Best Buy's Geek Squad and the FBI have been in bed together for a decade

The FBI has been paying Geek Squad employees to act as informants, according to documents obtained by the EFF via a Freedom of Information Act lawsuit.

For people who don’t know how to repair their computers, or don’t have family or friends to think of as their personal 24/7 computer expert and free repair person, they might turn to Best Buy’s Geek Squad to take care of a malware infection. But spyware might be the least of their worries if computer repair people are actually living, breathing spies working for the FBI.

The Geek Squad and the FBI have been working together for at least a decade. Even worse, the FBI has been paying Geek Squad employees to act as informants, according to documents obtained by the EFF via a Freedom of Information Act lawsuit.

The EFF filed the lawsuit last year to learn more about the FBI's use of Geek Squad employees to flag illegal material on computers they were hired to repair. At the time, the EFF said the FBI shouldn’t be able to use the Geek Squad to search customers’ devices and bypass their Fourth Amendment rights.

We first learned of the FBI using informants in Best Buy’s national repair facility in Kentucky via the prosecution of Dr. Mark Rettenmaier. A Best Buy technician searched the unallocated storage space on the device, found evidence of suspected child porn, and notified the FBI.

Geek Squad techs received $500 to $1,000 for being informants. The FBI could bypass getting probable cause warrants, arguing in court that there were no Fourth Amendment violations because the Geek Squad conducted the searches — searches customers had authorized.

Documents show Geek Squad and FBI collaborating for 10 years

The documents obtained by the EFF show that Best Buy’s Geek Squad and the FBI had been collaborating for at least 10 years.

One FBI memo, dated in September 2008, mentioned the Best Buy’s Geek Squad facility in Brooks, Kentucky, hosted the feds’ “Cyber Working Group” meeting. A related email, the EFF said, showed that Geek Squad employees gave FBI agents a tour of the facility.

It “makes clear that the law enforcement agency’s Louisville Division ‘has maintained close liaison with the Geek Squad’s management in an effort to glean case initiations and to support the division’s Computer Intrusion and Cyber Crime programs,’” the EFF said.

How the Geek Squad and FBI worked together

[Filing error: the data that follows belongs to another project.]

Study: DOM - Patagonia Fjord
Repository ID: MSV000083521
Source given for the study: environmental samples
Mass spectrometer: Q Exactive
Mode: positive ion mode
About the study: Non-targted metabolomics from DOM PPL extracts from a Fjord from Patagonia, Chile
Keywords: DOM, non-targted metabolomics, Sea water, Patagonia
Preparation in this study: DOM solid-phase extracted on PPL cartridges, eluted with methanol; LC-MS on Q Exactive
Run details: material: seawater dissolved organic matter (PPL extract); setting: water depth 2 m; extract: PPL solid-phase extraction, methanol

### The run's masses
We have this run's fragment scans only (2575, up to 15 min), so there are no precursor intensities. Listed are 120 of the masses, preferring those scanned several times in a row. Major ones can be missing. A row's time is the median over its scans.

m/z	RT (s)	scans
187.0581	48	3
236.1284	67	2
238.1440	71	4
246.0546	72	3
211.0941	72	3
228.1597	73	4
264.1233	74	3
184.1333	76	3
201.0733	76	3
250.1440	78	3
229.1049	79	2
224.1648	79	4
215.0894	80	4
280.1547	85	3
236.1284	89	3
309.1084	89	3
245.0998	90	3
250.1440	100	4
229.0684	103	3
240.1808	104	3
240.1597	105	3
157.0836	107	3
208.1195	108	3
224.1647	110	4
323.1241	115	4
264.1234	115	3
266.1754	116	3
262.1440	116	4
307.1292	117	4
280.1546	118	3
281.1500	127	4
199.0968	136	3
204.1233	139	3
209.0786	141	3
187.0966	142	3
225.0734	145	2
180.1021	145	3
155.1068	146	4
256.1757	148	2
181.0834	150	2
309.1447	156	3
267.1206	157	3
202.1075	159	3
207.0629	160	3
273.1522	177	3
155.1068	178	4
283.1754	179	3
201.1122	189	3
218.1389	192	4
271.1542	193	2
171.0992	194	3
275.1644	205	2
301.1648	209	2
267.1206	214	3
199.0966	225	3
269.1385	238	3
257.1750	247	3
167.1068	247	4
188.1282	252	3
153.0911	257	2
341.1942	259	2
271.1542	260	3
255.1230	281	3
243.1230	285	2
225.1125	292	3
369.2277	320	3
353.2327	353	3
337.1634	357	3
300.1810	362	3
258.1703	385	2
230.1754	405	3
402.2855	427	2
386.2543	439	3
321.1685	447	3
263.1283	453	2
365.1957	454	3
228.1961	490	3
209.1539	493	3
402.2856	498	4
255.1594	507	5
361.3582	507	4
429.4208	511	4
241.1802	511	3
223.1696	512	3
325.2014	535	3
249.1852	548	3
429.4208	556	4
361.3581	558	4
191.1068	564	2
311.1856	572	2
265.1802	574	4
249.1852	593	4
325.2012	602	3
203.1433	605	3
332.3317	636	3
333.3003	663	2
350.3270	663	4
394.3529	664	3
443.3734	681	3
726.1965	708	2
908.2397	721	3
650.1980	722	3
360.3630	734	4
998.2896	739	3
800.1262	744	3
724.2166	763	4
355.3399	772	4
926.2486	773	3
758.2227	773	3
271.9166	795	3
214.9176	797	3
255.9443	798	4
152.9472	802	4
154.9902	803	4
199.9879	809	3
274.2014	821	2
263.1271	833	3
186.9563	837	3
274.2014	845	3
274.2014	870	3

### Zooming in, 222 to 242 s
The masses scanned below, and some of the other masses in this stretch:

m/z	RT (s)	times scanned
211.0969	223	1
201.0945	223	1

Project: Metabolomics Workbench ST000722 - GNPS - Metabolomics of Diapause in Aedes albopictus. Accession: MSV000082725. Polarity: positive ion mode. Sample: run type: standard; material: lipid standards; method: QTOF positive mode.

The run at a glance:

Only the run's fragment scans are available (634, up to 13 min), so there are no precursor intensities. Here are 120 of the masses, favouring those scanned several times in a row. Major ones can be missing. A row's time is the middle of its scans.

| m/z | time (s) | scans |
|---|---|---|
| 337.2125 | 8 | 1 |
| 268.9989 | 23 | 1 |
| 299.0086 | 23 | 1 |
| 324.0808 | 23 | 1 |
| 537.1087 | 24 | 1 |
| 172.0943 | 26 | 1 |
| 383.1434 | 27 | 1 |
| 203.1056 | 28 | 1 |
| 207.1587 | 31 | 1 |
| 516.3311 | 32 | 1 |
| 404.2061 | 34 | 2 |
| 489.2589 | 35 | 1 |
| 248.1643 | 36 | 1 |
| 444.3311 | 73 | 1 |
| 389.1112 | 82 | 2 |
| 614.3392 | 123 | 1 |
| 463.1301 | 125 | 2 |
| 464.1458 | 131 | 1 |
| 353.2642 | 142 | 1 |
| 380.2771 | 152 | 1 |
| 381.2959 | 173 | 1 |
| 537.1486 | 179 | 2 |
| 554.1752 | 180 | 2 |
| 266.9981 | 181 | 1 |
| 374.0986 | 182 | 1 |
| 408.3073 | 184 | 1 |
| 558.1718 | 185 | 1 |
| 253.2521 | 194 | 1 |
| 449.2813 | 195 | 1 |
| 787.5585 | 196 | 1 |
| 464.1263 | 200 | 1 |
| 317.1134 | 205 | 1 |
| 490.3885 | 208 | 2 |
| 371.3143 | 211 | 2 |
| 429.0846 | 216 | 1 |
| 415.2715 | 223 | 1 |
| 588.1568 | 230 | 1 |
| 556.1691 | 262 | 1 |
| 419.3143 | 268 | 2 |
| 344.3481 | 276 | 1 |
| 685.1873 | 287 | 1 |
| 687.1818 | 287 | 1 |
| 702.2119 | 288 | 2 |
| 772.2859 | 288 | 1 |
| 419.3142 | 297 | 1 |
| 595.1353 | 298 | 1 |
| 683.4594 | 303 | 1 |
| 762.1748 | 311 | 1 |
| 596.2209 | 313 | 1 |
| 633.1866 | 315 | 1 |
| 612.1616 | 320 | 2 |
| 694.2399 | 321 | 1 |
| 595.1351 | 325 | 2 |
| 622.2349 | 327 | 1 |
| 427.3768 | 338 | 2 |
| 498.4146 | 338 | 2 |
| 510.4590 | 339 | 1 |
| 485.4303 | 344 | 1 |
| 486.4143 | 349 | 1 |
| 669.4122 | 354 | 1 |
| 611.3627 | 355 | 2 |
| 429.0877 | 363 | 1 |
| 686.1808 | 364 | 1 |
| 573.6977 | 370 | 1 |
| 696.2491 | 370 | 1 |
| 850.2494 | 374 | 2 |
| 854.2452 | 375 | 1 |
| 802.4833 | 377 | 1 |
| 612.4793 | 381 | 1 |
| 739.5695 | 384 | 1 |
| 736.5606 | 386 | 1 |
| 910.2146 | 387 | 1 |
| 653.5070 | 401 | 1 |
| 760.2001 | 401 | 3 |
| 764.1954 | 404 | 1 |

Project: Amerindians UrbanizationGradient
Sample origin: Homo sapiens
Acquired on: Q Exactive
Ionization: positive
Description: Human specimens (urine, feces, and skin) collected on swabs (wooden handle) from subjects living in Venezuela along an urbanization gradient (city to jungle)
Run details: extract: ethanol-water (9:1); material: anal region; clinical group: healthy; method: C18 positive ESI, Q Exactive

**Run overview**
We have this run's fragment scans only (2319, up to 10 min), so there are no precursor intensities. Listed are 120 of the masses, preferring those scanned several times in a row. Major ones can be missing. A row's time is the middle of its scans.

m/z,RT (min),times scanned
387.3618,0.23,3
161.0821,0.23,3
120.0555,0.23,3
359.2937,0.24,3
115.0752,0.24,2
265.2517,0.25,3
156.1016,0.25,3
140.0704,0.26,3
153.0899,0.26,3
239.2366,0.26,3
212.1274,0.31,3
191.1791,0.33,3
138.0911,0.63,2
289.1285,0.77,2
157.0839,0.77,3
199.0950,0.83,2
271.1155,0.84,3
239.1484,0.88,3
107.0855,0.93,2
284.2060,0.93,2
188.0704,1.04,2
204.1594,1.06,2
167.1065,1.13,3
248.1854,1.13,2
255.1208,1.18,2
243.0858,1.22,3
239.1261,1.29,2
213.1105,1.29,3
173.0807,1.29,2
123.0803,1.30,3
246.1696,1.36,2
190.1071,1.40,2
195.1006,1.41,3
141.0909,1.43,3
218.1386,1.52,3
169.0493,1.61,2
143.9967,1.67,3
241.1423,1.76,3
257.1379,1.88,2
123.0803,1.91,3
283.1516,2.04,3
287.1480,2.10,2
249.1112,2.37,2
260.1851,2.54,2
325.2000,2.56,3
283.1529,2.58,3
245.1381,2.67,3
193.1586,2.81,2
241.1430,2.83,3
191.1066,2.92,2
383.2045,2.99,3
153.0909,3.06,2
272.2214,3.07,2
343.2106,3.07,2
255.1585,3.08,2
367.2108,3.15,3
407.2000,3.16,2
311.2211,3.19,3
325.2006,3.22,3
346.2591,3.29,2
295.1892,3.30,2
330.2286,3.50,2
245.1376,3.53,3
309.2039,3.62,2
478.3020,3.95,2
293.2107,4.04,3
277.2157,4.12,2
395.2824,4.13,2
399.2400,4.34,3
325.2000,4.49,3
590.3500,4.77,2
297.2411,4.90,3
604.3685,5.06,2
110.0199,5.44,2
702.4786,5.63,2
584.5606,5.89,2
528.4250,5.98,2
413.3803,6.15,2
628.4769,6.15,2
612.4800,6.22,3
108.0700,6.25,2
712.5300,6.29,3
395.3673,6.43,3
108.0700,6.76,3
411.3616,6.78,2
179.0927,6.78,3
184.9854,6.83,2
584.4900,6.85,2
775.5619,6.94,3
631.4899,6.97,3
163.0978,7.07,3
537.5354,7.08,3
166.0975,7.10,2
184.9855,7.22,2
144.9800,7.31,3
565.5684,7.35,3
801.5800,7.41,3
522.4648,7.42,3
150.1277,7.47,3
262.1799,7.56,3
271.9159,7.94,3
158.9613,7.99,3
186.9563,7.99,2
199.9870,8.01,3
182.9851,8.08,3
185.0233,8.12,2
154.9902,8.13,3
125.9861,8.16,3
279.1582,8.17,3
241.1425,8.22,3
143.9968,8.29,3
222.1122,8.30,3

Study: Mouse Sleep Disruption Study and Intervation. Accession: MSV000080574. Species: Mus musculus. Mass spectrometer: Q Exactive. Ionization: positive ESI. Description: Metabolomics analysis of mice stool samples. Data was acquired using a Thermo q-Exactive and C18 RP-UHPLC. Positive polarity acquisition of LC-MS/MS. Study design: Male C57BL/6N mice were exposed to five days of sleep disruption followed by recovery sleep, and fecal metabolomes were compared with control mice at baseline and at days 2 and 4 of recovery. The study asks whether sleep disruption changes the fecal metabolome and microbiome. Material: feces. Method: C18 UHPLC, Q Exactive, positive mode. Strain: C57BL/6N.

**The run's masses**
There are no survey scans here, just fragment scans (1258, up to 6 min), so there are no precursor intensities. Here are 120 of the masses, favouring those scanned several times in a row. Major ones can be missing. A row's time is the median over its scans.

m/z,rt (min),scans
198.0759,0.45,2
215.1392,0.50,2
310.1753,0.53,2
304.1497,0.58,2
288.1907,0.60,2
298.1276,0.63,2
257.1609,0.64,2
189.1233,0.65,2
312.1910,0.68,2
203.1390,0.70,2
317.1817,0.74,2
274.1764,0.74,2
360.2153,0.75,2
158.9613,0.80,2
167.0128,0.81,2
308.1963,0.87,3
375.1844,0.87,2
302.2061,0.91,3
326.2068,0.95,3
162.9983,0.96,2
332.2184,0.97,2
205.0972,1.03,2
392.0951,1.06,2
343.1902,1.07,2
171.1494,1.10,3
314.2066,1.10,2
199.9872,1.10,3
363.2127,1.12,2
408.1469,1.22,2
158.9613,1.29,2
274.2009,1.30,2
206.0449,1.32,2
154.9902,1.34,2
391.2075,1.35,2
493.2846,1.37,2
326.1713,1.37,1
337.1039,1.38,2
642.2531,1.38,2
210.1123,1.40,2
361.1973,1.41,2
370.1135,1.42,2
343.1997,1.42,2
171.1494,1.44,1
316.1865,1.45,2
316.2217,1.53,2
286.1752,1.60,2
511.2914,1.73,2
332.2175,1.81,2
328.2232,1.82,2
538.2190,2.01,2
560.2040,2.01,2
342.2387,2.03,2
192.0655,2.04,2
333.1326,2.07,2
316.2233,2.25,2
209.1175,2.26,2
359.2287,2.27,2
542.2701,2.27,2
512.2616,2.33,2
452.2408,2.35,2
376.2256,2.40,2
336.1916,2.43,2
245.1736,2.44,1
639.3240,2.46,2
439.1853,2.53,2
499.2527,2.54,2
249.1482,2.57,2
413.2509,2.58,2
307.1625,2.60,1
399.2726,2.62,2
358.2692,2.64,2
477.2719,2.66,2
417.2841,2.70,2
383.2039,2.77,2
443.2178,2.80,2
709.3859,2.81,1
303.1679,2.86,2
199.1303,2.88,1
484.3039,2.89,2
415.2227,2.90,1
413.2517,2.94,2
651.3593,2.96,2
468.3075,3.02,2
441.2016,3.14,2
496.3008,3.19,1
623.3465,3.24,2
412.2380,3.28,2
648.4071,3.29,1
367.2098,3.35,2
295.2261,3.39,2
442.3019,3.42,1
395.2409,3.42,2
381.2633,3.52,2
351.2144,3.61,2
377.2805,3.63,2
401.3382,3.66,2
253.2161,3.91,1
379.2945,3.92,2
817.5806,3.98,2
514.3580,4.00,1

While one document is for the FBI’s $500 payment to a confidential Geek Squad informant, other documents detail the FBI’s process for investigating and prosecuting people who depended on the Geek Squad to repair their computers.

After receiving a call from the Geek Squad, the FBI would “show up, review the images or video, and determine whether they believe they are illegal content. After that, they would seize the hard drive or computer and send it to another FBI field office near where the owner of the device lived.”

Some documents revealed that the FBI was alerted when Geek Squad techs found illegal materials during manual searches of customers’ hard drives, but there is also evidence to suggest Geek Squad techs were going out of their way to find illegal content. For example, the image from Rettenmaier’s hard drive was found in an unallocated space that would likely require forensic software to find.

The EFF concluded:

Although these documents provide new details about the FBI’s connection to Geek Squad and its Kentucky repair facility, the FBI has withheld a number of other documents in response to our FOIA suit. Worse, the FBI has refused to confirm or deny to EFF whether it has similar relationships with other computer repair facilities or businesses, despite our FOIA specifically requesting those records. The FBI has also failed to produce documents that would show whether the agency has any internal procedures or training materials that govern when agents seek to cultivate informants at computer repair facilities.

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